Is Your Case Worth Anything? If So, How Much? How Do You Know?

by Aaron Gartlan

September 17, 2015 | Your Case Value

Personal Injury Lawyers in Alabama Answers: “How much is my case worth?”

Part One (1)

As Alabama personal injury lawyers, clients generally want to know: “How much is my case worth?”, or “Is it even worth pursuing.” There is no hard and fast rule when it comes to evaluating the value of a case, and each case must rest on and decisions must be made based on the specific facts and circumstances involved. However, there are some general principles that apply, which we will discuss here in an effort to answer this question and teach you these guiding principles we have learned and developed over the years of representing injured people in an effort to maximize their recovery. It must be emphasized from the beginning that one of the most important aspects of evaluating the value of a case is early and thorough trial preparation.

The mention of trial causes most concern. It must be understood that the vast injury claims settle out of court and without filing a lawsuit. However, we want to emphasize that trial preparation is a vital part of the cases that settle out of court as well, so this principle even applies in cases that are settled without filing a lawsuit and cases that do not go to court or into litigation. In order to properly evaluate a case and position it for maximum recovery, trial preparation must be conducted. We are always available to answer your specific questions about your case.

Now that we have laid a foundation, the following is a list of general factors that impact a case or claim value:

  1. Your injuries and damages can impact the value of you claim. If you have serious catastrophic type injuries, then your case is potentially worth more than a case with superficial or minor injuries. In other words, all things being equal, a case involving a traumatic brain injury requiring a life time of treatment and care is generally going to be worth more monetarily than a case with a whip lash injury prompting a few weeks of therapy. Under Alabama law an injured person is entitled to recover the following types of damages depending on the facts and circumstances of the case:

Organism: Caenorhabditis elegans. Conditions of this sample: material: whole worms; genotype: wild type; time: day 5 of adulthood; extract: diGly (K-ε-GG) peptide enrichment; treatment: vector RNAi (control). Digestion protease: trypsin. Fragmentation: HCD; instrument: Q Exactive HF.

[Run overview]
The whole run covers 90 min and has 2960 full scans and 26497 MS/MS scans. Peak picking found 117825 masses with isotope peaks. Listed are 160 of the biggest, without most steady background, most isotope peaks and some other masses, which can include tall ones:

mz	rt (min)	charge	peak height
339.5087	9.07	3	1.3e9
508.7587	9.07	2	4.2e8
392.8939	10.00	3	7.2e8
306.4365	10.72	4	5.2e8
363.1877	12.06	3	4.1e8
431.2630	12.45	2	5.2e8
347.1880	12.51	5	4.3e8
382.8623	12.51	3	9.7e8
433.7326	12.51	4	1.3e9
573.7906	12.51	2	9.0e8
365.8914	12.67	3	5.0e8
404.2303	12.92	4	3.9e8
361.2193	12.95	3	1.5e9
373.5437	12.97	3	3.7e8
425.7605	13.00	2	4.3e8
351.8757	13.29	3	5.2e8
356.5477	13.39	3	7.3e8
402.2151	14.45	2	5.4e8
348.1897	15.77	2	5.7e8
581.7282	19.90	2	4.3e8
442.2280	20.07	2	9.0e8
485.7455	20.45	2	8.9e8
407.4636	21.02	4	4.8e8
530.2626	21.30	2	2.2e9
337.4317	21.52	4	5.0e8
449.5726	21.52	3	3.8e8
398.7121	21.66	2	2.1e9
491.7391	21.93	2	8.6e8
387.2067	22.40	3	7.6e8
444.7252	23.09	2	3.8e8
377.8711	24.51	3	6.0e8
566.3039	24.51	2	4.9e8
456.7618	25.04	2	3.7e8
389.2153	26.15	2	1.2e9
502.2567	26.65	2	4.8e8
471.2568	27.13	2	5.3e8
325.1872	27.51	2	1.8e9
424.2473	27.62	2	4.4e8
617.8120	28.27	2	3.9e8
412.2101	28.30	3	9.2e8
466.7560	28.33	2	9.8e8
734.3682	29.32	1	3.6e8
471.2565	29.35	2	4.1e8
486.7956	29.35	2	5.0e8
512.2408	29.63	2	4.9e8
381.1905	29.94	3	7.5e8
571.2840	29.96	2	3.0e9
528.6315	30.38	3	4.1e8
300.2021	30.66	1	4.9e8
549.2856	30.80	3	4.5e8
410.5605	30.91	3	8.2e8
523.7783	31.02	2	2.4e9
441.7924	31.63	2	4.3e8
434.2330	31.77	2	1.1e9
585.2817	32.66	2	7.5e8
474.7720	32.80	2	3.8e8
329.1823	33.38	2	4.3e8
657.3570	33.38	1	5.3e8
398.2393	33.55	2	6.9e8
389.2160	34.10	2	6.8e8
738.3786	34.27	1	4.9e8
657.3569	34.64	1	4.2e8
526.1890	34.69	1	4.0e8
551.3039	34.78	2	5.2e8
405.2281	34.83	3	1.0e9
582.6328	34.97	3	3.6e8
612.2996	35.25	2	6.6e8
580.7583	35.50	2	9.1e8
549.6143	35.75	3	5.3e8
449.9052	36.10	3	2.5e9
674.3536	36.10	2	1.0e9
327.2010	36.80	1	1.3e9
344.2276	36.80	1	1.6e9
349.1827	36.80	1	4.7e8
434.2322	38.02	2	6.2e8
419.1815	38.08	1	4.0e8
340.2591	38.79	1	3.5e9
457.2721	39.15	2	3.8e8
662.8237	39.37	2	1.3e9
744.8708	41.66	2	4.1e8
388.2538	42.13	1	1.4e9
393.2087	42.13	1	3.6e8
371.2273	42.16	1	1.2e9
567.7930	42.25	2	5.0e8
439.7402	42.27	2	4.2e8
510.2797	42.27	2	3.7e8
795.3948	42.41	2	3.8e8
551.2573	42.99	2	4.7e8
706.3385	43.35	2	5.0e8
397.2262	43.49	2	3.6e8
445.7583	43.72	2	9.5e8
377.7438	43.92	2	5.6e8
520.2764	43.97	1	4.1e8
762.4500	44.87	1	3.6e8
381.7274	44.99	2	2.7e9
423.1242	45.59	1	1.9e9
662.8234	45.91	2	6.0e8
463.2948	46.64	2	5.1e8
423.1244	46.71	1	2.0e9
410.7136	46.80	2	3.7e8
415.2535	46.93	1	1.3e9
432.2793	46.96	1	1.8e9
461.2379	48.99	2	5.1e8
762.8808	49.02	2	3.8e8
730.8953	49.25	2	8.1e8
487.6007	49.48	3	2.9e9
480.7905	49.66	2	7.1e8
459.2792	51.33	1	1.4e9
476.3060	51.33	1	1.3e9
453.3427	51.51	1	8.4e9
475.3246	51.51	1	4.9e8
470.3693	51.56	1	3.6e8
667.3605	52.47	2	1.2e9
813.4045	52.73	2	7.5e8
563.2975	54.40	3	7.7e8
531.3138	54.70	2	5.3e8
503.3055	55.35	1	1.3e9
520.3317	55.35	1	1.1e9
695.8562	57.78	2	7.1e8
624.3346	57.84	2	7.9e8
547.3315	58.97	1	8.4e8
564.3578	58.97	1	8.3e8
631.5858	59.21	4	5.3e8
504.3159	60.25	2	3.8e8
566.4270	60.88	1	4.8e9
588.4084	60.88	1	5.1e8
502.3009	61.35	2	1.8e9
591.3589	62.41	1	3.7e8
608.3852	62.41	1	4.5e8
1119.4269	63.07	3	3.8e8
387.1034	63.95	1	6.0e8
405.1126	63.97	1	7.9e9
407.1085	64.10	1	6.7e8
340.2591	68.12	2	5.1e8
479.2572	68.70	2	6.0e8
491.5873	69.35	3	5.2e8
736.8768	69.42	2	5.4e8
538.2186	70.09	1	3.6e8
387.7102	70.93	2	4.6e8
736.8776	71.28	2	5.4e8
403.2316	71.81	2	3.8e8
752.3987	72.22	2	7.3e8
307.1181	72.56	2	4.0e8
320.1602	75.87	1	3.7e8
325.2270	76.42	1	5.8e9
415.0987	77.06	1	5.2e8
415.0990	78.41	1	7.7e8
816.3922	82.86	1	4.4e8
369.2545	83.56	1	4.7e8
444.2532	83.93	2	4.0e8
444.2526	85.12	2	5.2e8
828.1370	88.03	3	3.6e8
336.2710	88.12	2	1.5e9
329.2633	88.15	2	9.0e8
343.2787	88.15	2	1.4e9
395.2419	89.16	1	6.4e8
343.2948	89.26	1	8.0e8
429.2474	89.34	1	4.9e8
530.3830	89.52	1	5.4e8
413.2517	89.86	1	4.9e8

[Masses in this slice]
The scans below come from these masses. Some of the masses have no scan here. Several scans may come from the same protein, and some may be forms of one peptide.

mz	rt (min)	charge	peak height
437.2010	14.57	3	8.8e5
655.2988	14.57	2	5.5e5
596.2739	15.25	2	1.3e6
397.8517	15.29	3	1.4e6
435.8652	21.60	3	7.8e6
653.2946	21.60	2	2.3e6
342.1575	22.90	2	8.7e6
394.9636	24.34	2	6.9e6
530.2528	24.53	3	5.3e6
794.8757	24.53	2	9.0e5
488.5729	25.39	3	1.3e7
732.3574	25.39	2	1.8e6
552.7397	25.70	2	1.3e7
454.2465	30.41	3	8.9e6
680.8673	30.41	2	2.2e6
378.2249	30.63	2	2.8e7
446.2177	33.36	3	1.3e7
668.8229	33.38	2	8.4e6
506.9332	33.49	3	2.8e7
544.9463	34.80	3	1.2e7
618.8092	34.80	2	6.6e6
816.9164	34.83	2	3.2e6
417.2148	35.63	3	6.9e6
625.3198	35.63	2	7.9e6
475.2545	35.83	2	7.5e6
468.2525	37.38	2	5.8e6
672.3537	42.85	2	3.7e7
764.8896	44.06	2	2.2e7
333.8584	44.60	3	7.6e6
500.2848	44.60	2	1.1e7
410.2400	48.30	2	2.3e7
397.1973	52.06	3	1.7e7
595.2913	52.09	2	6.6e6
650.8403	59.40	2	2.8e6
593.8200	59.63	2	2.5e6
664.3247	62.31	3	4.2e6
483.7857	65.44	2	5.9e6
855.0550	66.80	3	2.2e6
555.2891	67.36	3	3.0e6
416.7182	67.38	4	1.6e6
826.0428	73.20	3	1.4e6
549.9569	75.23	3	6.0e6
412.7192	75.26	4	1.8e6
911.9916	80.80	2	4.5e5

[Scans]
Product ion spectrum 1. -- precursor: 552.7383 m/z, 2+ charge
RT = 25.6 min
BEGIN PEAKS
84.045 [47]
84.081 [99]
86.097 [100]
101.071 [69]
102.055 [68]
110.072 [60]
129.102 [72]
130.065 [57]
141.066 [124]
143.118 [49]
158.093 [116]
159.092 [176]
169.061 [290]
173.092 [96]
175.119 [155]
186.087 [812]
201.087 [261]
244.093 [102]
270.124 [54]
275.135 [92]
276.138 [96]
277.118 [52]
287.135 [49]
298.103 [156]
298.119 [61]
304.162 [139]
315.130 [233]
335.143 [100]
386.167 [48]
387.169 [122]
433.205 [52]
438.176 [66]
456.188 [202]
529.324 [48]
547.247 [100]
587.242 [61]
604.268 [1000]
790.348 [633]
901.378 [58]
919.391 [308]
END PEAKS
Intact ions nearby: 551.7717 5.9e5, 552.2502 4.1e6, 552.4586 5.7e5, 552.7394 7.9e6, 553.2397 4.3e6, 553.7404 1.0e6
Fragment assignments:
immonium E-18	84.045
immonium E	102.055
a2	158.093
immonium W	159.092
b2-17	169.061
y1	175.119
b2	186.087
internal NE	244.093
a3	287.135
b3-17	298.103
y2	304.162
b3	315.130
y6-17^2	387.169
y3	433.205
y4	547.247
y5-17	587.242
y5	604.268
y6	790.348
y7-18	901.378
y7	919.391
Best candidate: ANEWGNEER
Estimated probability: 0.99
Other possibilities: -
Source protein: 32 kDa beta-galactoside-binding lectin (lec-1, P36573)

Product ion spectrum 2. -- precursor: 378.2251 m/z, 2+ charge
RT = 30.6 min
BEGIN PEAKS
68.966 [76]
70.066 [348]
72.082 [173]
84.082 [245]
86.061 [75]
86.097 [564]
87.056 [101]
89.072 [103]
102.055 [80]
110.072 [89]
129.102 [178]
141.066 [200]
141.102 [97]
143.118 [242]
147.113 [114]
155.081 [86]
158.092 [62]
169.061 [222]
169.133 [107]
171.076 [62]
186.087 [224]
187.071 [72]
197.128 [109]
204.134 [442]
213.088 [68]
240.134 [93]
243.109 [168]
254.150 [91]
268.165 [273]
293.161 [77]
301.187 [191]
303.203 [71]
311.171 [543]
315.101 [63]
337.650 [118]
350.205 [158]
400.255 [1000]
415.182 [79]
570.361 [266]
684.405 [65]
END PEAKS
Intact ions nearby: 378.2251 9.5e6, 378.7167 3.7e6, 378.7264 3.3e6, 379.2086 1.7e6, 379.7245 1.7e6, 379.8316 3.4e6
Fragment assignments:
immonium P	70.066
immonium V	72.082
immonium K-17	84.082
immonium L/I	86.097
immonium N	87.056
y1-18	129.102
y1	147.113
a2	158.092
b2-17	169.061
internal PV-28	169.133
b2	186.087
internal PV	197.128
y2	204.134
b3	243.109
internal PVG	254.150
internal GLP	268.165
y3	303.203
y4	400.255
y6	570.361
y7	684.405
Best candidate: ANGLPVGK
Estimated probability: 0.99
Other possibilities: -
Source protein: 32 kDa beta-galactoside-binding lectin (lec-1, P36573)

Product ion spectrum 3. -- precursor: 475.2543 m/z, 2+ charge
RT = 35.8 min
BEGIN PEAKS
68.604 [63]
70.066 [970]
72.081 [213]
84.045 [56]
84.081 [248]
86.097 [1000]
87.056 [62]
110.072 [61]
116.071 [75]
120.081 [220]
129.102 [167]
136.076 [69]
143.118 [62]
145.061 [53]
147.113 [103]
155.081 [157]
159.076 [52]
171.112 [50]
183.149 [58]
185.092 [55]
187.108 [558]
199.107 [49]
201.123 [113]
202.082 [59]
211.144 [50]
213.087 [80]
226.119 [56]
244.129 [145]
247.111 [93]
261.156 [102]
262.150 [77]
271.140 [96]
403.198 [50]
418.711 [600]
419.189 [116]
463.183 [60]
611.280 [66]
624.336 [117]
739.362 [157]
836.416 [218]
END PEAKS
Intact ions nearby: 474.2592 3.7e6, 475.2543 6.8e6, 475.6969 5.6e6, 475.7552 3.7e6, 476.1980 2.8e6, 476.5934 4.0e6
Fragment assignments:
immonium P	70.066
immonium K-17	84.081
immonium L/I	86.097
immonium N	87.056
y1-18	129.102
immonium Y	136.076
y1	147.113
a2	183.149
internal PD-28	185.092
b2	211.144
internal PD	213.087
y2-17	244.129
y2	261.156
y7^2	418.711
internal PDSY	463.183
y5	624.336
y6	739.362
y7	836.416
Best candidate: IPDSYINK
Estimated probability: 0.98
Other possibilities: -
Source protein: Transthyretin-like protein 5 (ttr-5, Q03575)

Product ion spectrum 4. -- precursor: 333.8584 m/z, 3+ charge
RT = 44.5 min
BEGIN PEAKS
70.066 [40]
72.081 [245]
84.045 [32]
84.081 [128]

1. Compensatory damages for economic loss and out of pocket expenses such
      as: medical bills and/or future medical bills,
    2. Pain and suffering,
    3. Mental anguish,
    4. Lost wages, including future income,
    5. Punitive damages,
    6. Loss of consortium of a spouse and
    7. Property damage.

Now this might sound very impressive and powerful. However, these injuries and damages must be proven in order to be entitled to recovery and compensation. Further, any defenses to recovery for these damages must be overcome. This means that there is likely a team of insurance professionals and legal experts working for the insurance company after your accident and injury to attempt to pay you as little as possible for your injuries. If possible, they want to deny your claim all together and pay you nothing. For them, it is not personal. It is just business as usual in an effort to protect their bottom line even at your expense. Therefore, it is vital and important to have an experienced Alabama injury attorney to properly prepare your case for trial and evaluate your case. If not, the value of your claim will be greatly compromised.

Please, continue to follow the next installment as the Alabama personal injury attorneys of the Gartlan Injury Law continue to discuss the factors that impact the value of a case or claim. Feel free to contact us directly with specific questions regarding the value of your case.


Aaron Gartlan is a graduate of Troy University and the Thomas Goode Jones School of Law who focuses his practice exclusively on representing those injured by the wrongdoing of others. He is member of the National Trial Lawyers Association’s Top 100 Trial Lawyers, Million Dollar Advocates Forum and Multi-Million Dollar Advocates Forum. In addition to his legal practice, Aaron teaches Business Law as an adjunct instructor at Troy University’s Sorrell College of Business and serves as a field artillery sergeant in the Alabama National Guard.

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